“Men often say that women change their minds too much. I say they sometimes don’t change them enough. I mean changing their state of mind, their attitudes, their outlook, their expectations, their consciousness – most of all, about themselves and what is possible in their lives.”
Gloria Evangelina Anzaldúa (September 26, 1942 – May 15, 2004) was a scholar of Chicano cultural theory, feminist theory, and Queer theory. Her most well-known book is Borderlands/La Frontera: The New Mestiza, which speaks of social and cultural marginalization.
“Until I am free to write bilingually and to switch codes without having always to translate, while I still have to speak English or Spanish when I would rather speak Spanglish, and as long as I have to accommodate the English speakers rather than having them accommodate me, my tongue will be illegitimate. I will no longer be made to feel ashamed of existing. I will have my voice: Indian, Spanish, white. I will have my serpent’s tongue – my woman’s voice, my sexual voice, my poet’s voice. I will overcome the tradition of silence.”
Aurora Levins Morales (born January 24, 1954) is a Puerto Rican Jewish writer and poet. She is best known for her collection of essays Medicine Stories: History, Culture, and the Politics of Integrity. She is a tireless advocate for women’s rights and is considered the voice of Feminism in Latin America.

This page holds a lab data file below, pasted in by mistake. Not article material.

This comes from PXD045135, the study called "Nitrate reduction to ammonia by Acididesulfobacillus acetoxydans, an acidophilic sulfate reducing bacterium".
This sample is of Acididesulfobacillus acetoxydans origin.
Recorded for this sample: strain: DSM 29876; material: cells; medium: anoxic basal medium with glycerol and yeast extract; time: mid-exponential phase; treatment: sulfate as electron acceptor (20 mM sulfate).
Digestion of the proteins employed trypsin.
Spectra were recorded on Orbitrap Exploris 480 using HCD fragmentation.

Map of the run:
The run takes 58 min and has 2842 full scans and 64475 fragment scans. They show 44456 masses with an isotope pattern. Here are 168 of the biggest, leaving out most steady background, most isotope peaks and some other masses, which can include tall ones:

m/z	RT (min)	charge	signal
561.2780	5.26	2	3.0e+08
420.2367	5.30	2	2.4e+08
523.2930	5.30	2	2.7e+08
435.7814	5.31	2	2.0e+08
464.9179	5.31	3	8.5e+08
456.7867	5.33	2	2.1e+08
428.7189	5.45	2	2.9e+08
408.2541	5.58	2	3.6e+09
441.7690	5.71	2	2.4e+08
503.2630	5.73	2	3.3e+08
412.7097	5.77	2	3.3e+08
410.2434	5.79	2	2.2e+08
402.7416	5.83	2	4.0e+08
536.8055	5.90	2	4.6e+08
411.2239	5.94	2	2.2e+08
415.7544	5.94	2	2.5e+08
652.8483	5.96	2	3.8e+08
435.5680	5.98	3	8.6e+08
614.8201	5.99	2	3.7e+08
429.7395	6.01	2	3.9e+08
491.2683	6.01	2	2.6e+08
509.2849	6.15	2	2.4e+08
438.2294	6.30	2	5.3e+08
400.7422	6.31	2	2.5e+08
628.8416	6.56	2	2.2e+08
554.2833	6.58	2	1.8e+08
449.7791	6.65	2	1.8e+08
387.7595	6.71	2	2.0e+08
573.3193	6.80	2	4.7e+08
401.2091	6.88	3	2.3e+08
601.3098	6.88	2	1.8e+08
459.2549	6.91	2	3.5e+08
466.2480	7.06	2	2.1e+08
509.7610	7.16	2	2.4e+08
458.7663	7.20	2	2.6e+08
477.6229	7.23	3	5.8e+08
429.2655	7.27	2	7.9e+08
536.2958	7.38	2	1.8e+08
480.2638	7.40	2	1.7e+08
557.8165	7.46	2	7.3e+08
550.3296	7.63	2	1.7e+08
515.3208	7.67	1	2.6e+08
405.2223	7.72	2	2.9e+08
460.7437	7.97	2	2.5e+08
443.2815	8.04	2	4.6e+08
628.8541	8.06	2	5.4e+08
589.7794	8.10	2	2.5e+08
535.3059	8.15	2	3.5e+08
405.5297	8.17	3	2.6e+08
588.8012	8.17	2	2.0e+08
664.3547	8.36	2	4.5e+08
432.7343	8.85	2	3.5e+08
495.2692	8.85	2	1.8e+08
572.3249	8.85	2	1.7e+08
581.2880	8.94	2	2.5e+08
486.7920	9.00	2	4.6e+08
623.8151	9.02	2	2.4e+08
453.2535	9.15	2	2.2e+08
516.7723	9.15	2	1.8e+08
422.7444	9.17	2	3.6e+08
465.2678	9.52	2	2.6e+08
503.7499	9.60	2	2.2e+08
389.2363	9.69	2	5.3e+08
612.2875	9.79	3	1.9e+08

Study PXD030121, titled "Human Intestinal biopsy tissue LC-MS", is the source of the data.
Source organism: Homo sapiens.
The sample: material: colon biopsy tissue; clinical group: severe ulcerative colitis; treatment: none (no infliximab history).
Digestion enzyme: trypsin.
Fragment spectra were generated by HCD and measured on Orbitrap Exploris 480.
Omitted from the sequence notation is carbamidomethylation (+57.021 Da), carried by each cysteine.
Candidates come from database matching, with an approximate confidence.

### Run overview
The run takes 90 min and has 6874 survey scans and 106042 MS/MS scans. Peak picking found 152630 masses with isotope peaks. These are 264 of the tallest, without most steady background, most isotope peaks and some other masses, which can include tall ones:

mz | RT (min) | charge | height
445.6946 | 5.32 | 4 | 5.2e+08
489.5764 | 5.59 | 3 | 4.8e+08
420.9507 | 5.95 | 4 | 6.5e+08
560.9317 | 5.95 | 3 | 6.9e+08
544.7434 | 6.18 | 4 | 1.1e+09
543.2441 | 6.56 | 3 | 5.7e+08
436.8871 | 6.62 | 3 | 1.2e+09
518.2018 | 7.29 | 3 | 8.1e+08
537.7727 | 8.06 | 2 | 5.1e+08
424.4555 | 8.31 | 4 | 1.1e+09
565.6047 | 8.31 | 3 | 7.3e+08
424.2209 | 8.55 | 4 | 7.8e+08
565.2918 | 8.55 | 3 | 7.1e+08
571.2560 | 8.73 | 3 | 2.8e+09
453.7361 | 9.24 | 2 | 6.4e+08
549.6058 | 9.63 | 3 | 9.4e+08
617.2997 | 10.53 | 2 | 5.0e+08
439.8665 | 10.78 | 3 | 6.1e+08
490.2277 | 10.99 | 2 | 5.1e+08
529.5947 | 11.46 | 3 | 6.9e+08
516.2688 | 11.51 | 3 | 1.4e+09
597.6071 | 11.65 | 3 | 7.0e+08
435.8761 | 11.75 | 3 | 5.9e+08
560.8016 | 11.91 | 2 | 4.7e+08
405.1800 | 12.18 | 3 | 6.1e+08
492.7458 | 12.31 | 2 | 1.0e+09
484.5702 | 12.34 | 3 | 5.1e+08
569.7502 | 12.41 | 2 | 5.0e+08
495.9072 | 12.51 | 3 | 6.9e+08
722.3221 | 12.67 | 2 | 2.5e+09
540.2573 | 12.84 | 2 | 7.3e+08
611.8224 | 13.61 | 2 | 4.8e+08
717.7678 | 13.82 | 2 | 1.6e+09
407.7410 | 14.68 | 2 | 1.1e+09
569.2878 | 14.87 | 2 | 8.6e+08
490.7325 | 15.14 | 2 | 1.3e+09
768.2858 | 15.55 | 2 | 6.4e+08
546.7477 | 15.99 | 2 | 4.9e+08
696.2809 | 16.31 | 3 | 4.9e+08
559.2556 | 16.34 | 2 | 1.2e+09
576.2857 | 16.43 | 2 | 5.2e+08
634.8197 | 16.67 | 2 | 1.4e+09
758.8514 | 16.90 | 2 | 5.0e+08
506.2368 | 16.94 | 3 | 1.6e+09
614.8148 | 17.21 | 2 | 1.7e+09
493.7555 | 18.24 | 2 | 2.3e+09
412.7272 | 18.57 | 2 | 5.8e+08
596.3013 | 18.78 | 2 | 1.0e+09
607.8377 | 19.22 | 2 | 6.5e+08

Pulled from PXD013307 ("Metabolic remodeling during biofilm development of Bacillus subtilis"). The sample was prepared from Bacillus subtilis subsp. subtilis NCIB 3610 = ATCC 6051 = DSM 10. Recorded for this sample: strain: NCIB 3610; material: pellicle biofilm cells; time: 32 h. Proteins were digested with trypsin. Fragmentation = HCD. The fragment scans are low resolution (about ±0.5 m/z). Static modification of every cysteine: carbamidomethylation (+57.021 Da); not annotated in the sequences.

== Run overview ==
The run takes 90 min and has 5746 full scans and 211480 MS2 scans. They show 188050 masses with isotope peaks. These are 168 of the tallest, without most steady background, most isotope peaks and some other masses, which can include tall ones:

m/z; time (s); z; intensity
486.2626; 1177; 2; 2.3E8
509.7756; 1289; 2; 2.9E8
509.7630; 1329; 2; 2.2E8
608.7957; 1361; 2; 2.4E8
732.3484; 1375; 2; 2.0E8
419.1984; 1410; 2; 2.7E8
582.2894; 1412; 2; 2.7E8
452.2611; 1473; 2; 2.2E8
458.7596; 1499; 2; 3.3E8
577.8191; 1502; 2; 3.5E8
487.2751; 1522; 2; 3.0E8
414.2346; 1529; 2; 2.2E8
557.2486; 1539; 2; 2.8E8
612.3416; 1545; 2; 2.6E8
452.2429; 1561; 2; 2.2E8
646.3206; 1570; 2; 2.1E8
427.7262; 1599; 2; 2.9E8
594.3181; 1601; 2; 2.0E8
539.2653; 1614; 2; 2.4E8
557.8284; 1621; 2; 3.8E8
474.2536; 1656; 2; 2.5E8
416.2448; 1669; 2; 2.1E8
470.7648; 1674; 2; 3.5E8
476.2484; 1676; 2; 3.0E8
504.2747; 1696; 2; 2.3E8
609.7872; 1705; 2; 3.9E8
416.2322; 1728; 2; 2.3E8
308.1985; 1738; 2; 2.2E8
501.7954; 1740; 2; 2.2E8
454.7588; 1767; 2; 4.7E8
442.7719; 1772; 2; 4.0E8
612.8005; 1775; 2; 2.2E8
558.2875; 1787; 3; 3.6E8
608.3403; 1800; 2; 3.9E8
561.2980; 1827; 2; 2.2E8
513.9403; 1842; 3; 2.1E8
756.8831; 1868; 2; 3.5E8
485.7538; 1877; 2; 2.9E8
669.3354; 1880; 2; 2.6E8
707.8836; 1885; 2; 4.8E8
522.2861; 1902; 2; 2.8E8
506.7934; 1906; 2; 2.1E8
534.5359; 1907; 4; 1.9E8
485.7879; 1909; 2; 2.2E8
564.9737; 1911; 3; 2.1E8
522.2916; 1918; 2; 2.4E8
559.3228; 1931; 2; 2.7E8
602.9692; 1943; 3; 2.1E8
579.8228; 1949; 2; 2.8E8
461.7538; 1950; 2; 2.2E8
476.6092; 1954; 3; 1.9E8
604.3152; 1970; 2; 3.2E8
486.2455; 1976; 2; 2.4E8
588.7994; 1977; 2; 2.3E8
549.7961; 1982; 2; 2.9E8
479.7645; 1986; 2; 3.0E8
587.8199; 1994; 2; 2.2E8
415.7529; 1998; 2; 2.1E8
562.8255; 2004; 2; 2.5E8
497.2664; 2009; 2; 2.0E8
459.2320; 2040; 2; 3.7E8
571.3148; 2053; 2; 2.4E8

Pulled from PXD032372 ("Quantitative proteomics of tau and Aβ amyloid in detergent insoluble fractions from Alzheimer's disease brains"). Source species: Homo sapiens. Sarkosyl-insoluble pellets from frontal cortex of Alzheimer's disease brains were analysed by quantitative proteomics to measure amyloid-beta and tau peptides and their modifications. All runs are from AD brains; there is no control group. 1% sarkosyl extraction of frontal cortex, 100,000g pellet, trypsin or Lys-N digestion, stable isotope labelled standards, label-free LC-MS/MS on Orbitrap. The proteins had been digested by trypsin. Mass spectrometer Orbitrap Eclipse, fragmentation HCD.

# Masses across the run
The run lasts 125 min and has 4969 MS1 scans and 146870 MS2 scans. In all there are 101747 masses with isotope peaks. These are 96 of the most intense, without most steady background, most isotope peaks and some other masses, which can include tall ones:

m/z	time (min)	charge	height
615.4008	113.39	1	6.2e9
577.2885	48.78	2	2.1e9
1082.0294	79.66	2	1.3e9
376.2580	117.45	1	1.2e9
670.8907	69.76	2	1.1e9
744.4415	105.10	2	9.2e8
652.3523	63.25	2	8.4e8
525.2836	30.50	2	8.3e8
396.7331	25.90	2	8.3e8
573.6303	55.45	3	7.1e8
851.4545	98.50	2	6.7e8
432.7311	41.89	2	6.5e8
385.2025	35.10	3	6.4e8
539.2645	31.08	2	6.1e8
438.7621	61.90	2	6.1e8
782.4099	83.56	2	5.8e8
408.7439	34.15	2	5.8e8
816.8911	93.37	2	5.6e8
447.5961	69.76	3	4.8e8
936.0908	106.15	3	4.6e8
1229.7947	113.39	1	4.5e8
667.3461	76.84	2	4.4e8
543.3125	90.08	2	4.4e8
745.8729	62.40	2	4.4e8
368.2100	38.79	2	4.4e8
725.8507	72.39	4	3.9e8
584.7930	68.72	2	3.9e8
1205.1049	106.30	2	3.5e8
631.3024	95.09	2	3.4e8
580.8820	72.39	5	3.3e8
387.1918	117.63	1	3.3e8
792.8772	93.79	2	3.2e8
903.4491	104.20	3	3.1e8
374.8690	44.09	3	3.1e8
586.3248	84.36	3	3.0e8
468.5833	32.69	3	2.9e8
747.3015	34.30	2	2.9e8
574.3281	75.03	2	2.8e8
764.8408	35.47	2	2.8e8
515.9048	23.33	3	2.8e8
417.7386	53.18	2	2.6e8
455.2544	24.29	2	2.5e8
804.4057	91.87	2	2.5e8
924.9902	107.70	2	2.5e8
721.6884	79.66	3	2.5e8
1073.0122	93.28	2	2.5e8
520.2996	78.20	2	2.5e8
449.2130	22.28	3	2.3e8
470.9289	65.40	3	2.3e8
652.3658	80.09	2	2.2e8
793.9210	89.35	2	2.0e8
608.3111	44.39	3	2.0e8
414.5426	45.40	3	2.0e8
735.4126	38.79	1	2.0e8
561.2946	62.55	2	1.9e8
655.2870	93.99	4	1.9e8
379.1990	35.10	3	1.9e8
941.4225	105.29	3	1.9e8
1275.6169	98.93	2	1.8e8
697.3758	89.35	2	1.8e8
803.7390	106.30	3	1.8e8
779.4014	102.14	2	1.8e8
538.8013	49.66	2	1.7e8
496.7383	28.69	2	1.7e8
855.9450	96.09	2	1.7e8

“Solidarity is not a matter of altruism. Solidarity comes from the inability to tolerate the affront to our own integrity of passive or active collaboration in the oppression of others, and from the deep recognition that, like it or not, our liberation is bound up with that of every other being on the planet, and that politically, spiritually, in our heart of hearts we know anything else is unaffordable.”
Ellen Ochoa (born May 10, 1958) is a former astronaut and current Deputy Director of the Johnson Space Center of Mexican-American descent. She was the first Hispanic female astronaut, paving the way for women in the science fields.
“Usually, girls weren’t encouraged to go to college and major in math and science. My high school calculus teacher, Ms. Paz Jensen, made math appealing and motivated me to continue studying it in college.”
Comandante Ramona (died January 6, 2006) was the nom de guerre of an officer of the Zapatista Army of National Liberation (EZLN), a revolutionary indigenous autonomist organization based in the southern Mexican state of Chiapas. As a member of the Zapatista leading council, the CCRI (Clandestine Revolutionary Indigenous Committee), she served as a symbol of equality and dignity for indigenous and impoverished women.
“Our hope is that one day our situation will change, that we women will be treated with respect, justice, and democracy.”
Isabel Allende (born August 2, 1942) is a Chilean writer. Allende’s works are noteworthy due to their elements of “magical realism” tradition that often represents Latin American literature. She is most famous for her novel The House of the Spirits.
“Giving women education, work, the ability to control their own income, inherit and own property, benefits the society. If a woman is empowered, her children and her family will be better off. If families prosper, the village prospers, and eventually so does the whole country.”